Four people on trial for allegedly toppling the Bristol statue of Edward Colston have been told it is ‘wholly irrelevant’ that he was a slave trader.
The ‘Colston 4’ say they will fight the charges ‘vigorously’, while supporters gathered outside Bristol Crown Court on Monday holding signs that read ‘we all toppled Colston’.
Jake Skuse, 33, Rhian Graham, 30, Milo Ponsford, 26, and Sage Willoughby, 22, deny charges of criminal damage.
The bronze memorial to the 17th century slave merchant was pulled down during a Black Lives Matter (BLM) protest on June 7 last year, before it was dumped in Bristol Harbour.
Bristol City Council later recovered the statue and put it in a museum.
Dozens of supporters waved banners as the quartet arrived for the start of their eight-day trial today.
Among the signs being held aloft outside the court were messages including ‘we’re glad not to see Colston on a pedestal anymore’ and ‘solidarity with the Colston statue topplers.’
Charges allege that the group, together with ‘others unknown’, damaged the Colston statue and plinth of a value unknown without lawful excuse.
Graham, Skuse and Willoughby, all from Bristol and Ponsford, from Bishopstoke, Hampshire – were all on unconditional bail.
Skuse is accused of orchestrating it being rolled towards the harbour, while the other three allegedly pulled it down.
Prosecutor William Hughes QC said that around 10,000 people had been at the BLM march, and police described it as ‘friendly, engaging and very much a community event with an emphasis on coming together to make a change’.
He said a small group peeled off the march and congregated around the statue after the majority of the crowd had passed by.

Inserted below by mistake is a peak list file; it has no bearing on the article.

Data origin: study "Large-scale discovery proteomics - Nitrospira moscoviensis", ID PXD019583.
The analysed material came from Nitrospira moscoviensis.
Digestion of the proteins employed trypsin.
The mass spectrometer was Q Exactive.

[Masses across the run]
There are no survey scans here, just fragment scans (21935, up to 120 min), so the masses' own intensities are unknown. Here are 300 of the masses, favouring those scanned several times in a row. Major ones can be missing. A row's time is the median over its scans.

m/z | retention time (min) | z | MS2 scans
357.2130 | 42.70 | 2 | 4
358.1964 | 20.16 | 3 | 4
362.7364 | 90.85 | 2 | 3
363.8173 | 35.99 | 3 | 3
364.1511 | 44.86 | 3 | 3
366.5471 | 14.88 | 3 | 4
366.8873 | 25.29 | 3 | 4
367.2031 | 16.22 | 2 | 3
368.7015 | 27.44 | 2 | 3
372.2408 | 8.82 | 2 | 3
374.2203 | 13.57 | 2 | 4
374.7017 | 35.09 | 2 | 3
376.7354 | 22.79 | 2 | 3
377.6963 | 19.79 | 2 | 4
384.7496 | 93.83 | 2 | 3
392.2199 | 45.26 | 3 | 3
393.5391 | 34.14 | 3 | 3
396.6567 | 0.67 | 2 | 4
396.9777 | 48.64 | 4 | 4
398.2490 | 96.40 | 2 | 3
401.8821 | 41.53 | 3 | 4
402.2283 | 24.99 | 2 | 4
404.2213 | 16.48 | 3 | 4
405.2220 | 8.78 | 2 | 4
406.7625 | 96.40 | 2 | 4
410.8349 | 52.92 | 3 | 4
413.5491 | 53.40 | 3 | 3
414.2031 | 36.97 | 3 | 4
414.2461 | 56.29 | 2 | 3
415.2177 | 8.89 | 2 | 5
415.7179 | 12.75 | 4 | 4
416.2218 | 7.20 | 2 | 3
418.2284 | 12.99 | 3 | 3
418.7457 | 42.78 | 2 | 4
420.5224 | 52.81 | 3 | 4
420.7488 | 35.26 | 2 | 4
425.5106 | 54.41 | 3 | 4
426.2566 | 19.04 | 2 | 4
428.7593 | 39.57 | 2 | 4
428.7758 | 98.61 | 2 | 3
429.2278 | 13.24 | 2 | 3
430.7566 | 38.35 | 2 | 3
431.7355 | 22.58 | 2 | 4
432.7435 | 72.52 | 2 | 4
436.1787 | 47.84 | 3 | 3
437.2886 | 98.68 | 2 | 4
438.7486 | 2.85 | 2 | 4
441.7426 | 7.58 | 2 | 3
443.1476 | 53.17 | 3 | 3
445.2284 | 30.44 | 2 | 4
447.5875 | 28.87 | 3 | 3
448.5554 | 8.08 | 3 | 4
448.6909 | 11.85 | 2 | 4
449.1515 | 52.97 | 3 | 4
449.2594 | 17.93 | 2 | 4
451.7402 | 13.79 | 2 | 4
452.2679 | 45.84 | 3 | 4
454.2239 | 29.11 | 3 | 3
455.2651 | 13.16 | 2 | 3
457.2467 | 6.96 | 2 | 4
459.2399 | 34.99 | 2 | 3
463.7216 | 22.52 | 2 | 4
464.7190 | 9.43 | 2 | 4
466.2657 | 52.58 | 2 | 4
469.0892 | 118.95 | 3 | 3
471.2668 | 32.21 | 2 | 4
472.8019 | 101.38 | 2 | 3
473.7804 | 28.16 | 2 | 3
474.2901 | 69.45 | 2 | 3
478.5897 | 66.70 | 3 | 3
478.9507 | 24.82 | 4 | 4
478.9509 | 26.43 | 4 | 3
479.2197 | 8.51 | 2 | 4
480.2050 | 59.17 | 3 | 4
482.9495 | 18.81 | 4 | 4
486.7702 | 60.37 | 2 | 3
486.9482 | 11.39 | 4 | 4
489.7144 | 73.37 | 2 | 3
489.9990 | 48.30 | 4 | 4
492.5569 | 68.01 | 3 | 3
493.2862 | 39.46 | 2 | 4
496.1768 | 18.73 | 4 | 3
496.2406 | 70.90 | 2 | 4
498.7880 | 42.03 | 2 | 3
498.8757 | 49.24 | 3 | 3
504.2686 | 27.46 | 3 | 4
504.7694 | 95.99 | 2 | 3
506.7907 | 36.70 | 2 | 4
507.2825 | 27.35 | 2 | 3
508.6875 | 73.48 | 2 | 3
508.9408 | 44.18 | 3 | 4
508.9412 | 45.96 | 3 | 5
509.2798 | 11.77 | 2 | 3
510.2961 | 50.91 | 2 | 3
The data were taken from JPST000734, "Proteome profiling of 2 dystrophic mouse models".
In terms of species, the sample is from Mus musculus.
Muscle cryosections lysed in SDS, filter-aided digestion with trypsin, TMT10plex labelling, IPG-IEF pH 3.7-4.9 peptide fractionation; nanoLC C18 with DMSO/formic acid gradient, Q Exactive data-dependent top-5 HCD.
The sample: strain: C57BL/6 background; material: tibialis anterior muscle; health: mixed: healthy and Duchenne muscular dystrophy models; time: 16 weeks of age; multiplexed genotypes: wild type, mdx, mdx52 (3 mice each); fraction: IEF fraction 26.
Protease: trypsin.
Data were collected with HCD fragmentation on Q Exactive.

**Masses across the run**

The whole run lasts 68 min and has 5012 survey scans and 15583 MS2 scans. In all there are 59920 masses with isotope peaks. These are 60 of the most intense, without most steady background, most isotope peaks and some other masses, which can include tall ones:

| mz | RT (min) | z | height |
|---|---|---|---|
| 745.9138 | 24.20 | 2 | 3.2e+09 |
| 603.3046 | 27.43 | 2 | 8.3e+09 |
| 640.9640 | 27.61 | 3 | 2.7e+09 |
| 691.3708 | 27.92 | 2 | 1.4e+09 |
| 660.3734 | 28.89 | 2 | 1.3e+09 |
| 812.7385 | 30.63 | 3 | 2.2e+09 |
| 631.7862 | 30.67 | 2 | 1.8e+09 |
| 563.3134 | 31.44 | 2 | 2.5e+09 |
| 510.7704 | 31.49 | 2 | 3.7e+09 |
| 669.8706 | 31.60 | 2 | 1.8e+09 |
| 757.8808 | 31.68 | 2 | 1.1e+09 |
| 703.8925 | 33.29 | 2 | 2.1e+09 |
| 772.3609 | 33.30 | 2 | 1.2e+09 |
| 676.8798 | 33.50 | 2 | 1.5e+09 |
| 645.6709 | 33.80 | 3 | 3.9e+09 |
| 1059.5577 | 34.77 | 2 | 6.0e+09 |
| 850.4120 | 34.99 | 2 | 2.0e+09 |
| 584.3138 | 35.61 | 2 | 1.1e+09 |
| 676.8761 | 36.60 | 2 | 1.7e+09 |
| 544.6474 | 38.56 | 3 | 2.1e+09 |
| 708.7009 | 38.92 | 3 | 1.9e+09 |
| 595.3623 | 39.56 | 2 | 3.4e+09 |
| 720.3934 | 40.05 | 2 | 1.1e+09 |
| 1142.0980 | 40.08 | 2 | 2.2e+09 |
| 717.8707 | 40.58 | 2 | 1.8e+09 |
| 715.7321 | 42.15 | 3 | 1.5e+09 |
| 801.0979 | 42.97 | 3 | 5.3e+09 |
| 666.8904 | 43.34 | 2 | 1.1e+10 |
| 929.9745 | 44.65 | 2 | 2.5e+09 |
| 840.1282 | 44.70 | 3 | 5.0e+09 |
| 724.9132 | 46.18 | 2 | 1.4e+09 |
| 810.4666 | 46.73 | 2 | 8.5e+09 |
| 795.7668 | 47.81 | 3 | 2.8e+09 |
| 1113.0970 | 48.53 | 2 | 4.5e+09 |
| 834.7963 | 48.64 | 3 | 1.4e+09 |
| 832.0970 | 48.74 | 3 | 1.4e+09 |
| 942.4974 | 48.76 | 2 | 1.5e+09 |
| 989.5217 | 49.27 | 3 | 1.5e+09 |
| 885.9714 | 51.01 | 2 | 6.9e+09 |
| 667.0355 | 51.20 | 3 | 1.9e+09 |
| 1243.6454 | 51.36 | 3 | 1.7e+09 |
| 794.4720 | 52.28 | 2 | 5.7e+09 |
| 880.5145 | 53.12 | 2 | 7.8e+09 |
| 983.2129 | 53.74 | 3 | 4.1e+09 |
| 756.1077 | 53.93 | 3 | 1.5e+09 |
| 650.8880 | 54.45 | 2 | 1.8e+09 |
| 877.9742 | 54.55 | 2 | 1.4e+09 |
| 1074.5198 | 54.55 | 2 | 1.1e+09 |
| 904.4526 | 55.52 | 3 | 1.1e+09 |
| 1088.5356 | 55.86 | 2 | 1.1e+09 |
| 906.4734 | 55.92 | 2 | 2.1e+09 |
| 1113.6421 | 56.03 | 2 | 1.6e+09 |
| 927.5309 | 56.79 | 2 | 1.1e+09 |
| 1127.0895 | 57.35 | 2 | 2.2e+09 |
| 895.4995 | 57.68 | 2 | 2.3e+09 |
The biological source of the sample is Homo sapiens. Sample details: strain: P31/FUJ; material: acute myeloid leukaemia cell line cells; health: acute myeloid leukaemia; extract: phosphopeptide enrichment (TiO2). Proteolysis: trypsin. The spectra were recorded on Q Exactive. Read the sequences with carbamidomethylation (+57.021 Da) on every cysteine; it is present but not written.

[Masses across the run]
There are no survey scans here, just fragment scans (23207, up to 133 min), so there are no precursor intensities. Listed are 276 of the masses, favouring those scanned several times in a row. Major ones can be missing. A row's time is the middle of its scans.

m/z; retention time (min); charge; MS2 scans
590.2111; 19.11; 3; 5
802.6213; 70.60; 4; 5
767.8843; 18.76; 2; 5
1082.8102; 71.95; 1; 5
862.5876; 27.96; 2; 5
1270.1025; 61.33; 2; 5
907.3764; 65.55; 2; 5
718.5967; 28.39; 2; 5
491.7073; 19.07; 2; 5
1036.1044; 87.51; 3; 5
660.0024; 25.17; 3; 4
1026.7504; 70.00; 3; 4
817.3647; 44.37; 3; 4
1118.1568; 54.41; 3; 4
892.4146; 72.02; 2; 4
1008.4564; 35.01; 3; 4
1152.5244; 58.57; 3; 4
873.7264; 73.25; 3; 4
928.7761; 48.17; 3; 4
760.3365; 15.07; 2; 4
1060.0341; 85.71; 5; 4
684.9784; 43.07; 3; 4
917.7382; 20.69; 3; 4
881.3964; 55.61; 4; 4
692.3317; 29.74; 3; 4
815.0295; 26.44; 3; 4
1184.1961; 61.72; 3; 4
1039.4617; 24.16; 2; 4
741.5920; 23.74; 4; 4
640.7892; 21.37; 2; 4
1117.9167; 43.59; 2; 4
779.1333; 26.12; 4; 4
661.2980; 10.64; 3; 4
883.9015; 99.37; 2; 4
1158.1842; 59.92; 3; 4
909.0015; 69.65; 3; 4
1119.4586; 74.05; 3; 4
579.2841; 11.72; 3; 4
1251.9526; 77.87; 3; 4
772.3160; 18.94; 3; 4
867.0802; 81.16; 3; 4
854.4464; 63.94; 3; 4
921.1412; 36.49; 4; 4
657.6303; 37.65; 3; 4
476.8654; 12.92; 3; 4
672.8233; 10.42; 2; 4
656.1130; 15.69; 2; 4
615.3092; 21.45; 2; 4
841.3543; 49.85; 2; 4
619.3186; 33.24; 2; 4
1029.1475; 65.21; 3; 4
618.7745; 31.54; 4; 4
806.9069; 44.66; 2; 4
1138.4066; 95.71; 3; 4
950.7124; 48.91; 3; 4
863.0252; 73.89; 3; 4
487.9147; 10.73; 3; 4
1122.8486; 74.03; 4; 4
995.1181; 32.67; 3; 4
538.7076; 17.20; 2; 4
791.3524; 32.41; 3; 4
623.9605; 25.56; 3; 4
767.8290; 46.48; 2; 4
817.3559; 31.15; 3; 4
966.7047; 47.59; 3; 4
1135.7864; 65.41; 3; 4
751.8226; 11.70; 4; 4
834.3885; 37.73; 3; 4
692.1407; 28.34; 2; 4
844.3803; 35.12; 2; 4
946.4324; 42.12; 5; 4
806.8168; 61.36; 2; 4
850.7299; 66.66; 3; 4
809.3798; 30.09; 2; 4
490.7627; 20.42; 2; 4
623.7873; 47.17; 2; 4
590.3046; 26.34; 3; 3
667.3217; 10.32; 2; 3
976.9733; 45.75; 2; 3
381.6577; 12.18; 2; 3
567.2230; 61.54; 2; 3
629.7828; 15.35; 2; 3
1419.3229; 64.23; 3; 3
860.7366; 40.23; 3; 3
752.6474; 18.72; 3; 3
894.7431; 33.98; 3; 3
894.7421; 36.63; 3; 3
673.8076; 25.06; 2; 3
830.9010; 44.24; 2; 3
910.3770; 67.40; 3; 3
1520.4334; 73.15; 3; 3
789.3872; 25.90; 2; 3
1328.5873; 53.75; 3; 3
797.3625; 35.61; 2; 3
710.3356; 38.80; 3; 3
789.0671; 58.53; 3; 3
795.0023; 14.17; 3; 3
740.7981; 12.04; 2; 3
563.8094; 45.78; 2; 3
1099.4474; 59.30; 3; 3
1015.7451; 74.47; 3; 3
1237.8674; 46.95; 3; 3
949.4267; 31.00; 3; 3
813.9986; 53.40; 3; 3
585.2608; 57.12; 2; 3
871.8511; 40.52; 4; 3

‘It was pulled down by members of the small group who include the first three defendants’, Mr Hughes said.
‘After it was toppled it was daubed with paint, spat on and struck with implements, and thereafterwards it was rolled through the city centre and thrown in the harbour at Pero’s Bridge.
‘The felled statue was rolled a considerable distance – approximately 520 metres – where it was pushed into the harbour.’
He said the four defendants had been part of a “criminal enterprise with others” to topple the statue.
‘It was not part of the peaceful Black Lives Matter march, it was unlawful activity criminal activity to which these four defendants were each joined,’ Mr Hughes said.
He told jurors: ‘The prosecution accept that Edward Colston was and remains a divisive figure among the community of Bristol and beyond.
‘It is common ground that he was a slaver and much of his fortune was built on the slave trade, and in later life he was something of a philanthropist.
‘This prosecution is not about the justification of the vilification of him.’
Mr Hughes said it is the prosecution’s case that who Colston was is ‘wholly irrelevant’ to the issues jurors will have to decide in the case.
He continued: ‘But for the defence this position is quite the contrary, the position is that it is relevant and this is something you will have to decide in due course.’
The jury heard that an estimated £3,750 of damage was done to the statue – including losing its staff and a coat tail – but the council has decided not to restore it.
A further £350 of damage was done to the railings of Pero’s Bridge.
The toppling made headlines around the world and took place during a BLM rally in Bristol city centre following the US murder of George Floyd.
The jury was shown footage of Graham, Ponsford and Willoughby allegedly passing ropes to one another to place around the statue’s neck.
Referring to the ropes, Mr Hughes said: ‘You may think that is suggestive of pre-planning the statue toppling.’
There were cheers from the packed public gallery when the moment the statue was felled was played.
The jurors were asked to declare if they were present when the statue was torn down, when it was rolled towards and dropped in the harbour or during attempts to retrieve it from the water.
Judge Peter Blair QC, the Recorder of Bristol, is presiding over proceedings.
The trial continues.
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